How do you get it?

Component naturally found in the skin, extracted from vegetable oil.

Decyl glucoside

What is it?

Sugar and fatty alcohol derivative.

What’s the point?

Stabilising: contributes to the product’s homogeneity or stability.

How do you get it?

Obtained by synthesis from fatty alcohol of plant origin, and glucose (biotechnology).

Methylpropanediol

What is it?

Polyol.

What’s the point?

Humectant: maintains the skin’s moisture level.

How do you get it?

Synthesis

To select an ingredient, NAOS can call on synthesis in order to:
- reconstitute a natural molecule without having to extract it from a plant and thus better respect biodiversity,
- obtain a pure, perfectly defined ingredient.

C20-22 alkyl phosphate

What is it?

Fatty alcohol derivative.

What’s the point?

Emulsifying: enables the formation and stabilisation of an emulsion.

How do you get it?

Obtained by synthesis from fatty alcohols of plant origin.

Ethylhexyl methoxycrylene

What is it?

Aromatic derivative.

What’s the point?

Stabilising: protects the formula from light.

How do you get it?

Synthesis

To select an ingredient, NAOS can call on synthesis in order to:
- reconstitute a natural molecule without having to extract it from a plant and thus better respect biodiversity,
- obtain a pure, perfectly defined ingredient.

Glyceryl stearate

What is it?

Glycerin and fatty acid derivative.

What’s the point?

Emulsifying: enables the formation and stabilisation of an emulsion.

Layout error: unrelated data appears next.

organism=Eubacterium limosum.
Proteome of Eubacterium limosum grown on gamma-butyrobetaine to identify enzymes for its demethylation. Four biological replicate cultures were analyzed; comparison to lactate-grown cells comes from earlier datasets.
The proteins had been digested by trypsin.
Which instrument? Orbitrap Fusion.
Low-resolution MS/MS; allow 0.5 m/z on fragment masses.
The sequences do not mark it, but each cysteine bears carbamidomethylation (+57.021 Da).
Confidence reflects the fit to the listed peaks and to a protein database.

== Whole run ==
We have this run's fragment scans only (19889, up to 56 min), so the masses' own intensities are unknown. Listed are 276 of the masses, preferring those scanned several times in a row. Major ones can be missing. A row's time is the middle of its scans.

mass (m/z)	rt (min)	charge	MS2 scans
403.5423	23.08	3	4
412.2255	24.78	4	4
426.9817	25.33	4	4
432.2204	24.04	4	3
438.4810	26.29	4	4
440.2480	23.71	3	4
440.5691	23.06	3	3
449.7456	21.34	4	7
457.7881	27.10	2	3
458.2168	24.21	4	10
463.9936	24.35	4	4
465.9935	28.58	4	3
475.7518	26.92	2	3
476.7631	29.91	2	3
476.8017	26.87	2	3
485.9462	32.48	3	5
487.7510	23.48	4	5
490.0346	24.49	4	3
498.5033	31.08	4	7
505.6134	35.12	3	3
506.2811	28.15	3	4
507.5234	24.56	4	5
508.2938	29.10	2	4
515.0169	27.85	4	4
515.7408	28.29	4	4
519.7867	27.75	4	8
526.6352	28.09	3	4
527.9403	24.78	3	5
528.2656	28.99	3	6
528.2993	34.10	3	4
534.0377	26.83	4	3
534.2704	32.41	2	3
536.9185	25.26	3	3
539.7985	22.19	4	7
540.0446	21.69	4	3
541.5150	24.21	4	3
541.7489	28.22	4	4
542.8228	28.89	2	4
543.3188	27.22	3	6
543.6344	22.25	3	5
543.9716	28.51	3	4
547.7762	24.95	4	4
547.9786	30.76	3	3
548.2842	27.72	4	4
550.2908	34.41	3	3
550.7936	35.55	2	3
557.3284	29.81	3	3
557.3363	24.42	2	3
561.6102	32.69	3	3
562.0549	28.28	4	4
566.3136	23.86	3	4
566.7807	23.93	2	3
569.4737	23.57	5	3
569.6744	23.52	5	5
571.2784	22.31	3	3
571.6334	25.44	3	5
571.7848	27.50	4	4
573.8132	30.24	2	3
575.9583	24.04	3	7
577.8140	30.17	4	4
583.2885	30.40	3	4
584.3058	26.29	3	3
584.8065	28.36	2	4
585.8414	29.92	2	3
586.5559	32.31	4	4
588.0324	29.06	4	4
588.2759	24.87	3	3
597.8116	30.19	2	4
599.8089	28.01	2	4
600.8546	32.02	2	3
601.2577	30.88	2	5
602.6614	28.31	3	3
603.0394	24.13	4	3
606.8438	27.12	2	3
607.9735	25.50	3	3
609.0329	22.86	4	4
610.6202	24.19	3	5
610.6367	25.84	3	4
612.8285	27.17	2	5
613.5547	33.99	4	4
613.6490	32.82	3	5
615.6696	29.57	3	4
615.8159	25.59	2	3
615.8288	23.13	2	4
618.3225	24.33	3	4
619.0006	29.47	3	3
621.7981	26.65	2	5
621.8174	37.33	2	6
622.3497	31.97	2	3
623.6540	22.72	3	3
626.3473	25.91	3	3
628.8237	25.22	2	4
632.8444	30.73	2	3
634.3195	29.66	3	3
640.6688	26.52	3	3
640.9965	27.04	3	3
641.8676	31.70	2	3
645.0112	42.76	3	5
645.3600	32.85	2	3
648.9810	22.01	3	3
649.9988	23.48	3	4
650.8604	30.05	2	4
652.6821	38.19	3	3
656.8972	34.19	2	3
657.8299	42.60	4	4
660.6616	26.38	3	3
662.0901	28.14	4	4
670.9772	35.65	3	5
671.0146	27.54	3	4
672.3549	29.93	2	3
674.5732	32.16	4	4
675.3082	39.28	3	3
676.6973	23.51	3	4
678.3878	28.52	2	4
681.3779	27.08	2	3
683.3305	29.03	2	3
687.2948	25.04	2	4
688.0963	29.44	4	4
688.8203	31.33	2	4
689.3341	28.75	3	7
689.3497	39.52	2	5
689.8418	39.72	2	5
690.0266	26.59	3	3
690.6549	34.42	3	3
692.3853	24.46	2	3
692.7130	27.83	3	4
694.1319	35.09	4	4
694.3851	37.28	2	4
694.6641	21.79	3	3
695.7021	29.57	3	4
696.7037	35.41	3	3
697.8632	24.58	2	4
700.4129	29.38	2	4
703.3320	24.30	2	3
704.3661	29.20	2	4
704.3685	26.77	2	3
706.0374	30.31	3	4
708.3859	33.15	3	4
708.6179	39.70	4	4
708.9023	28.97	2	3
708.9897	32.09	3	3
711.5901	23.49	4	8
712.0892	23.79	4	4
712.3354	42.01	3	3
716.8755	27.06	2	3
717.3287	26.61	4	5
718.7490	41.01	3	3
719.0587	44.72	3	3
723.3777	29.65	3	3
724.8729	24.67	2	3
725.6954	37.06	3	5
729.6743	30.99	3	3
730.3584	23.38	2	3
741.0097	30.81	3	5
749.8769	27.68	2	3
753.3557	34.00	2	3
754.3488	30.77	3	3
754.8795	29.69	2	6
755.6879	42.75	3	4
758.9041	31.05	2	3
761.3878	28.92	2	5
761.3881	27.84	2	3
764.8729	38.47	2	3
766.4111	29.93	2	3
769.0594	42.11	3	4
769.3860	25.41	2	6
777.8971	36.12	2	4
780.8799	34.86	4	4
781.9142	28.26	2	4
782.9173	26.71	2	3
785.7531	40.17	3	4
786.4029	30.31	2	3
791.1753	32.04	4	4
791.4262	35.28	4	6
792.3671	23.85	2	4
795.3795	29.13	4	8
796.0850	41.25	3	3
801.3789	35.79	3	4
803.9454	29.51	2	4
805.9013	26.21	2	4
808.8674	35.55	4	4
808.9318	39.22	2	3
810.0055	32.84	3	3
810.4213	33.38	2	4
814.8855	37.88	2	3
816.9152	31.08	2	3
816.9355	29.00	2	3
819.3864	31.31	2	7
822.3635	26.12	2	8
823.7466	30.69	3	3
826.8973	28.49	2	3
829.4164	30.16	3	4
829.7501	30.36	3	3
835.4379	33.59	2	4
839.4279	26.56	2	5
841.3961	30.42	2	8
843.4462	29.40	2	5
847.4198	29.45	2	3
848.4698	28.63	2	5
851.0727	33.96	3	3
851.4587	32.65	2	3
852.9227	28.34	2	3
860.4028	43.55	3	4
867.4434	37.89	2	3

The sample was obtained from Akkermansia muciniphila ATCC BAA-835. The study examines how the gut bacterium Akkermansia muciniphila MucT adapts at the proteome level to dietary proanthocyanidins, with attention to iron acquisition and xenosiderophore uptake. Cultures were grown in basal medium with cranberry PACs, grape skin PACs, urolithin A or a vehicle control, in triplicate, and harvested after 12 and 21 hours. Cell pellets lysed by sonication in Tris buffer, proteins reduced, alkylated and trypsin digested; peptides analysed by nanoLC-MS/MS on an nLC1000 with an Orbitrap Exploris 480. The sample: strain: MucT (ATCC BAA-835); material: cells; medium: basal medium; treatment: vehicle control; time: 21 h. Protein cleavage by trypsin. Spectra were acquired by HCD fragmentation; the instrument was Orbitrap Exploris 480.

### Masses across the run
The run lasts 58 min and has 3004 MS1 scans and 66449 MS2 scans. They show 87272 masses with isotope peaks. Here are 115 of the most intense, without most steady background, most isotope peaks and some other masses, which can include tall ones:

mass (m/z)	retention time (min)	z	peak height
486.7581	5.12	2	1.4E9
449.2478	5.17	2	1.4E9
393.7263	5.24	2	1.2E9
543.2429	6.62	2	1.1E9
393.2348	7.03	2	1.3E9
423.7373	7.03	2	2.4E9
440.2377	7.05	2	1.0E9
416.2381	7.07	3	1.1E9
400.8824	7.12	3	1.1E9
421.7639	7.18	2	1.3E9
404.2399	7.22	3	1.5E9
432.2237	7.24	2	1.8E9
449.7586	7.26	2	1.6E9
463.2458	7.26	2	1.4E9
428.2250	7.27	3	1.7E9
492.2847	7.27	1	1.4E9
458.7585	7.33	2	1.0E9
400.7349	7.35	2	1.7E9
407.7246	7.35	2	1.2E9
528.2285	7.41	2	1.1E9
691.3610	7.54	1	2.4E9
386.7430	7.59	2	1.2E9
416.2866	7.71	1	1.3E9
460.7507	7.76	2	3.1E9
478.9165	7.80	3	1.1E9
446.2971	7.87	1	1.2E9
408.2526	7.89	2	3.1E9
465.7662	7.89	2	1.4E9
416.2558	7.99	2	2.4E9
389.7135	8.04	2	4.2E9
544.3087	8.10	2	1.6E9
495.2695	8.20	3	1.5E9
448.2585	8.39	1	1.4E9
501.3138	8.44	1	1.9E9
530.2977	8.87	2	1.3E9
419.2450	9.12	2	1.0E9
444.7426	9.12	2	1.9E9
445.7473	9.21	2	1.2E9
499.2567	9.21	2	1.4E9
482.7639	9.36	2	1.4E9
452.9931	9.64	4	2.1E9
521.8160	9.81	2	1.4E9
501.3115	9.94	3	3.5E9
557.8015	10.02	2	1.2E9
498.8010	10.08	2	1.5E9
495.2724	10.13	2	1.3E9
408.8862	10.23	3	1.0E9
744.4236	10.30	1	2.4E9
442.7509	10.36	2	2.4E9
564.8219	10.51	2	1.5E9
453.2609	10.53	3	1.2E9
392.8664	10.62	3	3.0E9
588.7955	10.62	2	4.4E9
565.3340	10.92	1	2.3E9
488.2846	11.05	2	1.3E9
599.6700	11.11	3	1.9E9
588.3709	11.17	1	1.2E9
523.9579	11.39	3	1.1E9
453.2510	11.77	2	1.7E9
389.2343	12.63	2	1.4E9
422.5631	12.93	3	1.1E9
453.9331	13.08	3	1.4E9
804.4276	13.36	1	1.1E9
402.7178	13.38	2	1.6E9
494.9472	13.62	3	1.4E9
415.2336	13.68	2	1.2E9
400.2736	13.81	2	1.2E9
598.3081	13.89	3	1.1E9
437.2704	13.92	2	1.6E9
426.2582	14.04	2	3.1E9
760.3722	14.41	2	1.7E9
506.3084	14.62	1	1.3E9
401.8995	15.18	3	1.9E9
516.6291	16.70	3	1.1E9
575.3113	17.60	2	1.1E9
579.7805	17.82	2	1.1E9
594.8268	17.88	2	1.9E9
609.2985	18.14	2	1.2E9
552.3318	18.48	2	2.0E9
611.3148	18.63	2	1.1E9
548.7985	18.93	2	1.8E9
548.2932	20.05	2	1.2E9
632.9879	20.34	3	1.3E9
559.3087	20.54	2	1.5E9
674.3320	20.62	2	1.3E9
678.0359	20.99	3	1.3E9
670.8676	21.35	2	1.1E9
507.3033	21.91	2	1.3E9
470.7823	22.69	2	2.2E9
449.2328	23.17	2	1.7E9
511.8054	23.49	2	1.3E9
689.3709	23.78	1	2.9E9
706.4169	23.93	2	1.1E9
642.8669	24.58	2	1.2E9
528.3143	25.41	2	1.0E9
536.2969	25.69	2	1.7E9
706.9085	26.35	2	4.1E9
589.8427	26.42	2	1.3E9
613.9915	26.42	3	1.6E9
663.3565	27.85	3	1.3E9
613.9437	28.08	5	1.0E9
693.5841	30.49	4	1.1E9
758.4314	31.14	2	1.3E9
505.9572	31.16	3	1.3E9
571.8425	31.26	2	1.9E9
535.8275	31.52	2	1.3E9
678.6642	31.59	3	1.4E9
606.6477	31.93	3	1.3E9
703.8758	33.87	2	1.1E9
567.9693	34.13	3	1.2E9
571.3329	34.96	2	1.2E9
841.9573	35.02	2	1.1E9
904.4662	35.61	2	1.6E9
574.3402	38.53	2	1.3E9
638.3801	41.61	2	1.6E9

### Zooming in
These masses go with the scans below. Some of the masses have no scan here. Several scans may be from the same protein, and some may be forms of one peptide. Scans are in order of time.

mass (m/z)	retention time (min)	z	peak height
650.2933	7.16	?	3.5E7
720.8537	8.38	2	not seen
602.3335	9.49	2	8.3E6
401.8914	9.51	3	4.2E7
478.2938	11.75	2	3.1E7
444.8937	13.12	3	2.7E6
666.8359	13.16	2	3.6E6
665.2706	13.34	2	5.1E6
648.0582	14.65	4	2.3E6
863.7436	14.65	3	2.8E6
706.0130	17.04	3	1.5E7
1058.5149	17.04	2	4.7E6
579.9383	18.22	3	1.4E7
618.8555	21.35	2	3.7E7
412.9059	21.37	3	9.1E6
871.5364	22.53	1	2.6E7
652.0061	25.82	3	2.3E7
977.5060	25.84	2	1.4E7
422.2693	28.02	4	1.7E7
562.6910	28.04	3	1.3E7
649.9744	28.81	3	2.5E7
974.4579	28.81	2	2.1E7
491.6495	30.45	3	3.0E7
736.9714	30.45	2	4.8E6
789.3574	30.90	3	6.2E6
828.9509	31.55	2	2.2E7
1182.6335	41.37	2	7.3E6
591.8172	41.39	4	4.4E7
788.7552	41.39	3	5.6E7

How do you get it?

Combination of glycerin and fatty acid extracted from vegetable oil.

Peg-100 stearate

What is it?

Fatty acid derivative.

What’s the point?

Emulsifying: enables the formation and stabilisation of an emulsion.

How do you get it?

Obtained by synthesis from fatty acid extracted from vegetable oil.

C20-22 alcohols

What is it?

Fatty alcohol.

What’s the point?

Stabilising: contributes to the product’s homogeneity or stability.

How do you get it?

Obtained from fatty acids extracted from vegetable oil.

Dimethicone

What is it?

Silicone.

What’s the point?

Sensory agent: optimises sensory appeal to ensure pleasure of use and a soft feel.

How do you get it?

Synthesis

To select an ingredient, NAOS can call on synthesis in order to:
- reconstitute a natural molecule without having to extract it from a plant and thus better respect biodiversity,
- obtain a pure, perfectly defined ingredient.

Pentylene glycol

What is it?

Polyol.

What’s the point?

Stabilising: contributes to the product’s homogeneity or stability.

How do you get it?

Synthesis

To select an ingredient, NAOS can call on synthesis in order to:
- reconstitute a natural molecule without having to extract it from a plant and thus better respect biodiversity,
- obtain a pure, perfectly defined ingredient.

Disodium edta

What is it?

Edetic acid derivative.

What’s the point?

Stabilising: contributes to the product’s homogeneity or stability.

How do you get it?

Synthesis

To select an ingredient, NAOS can call on synthesis in order to:
- reconstitute a natural molecule without having to extract it from a plant and thus better respect biodiversity,
- obtain a pure, perfectly defined ingredient.

Xanthan gum

What is it?

Xanthan gum.

What’s the point?

Gelling: provides the texture with consistency.

How do you get it?

Biotechnology.
Biotechnology uses biological processes, including natural fermentation, to obtain ingredients.

1,2-hexanediol

What is it?

Polyol.

What’s the point?

Stabilising: contributes to the product’s homogeneity or stability.

How do you get it?

Synthesis

To select an ingredient, NAOS can call on synthesis in order to:
- reconstitute a natural molecule without having to extract it from a plant and thus better respect biodiversity,
- obtain a pure, perfectly defined ingredient.

Caprylyl glycol

What is it?

Polyol.

What’s the point?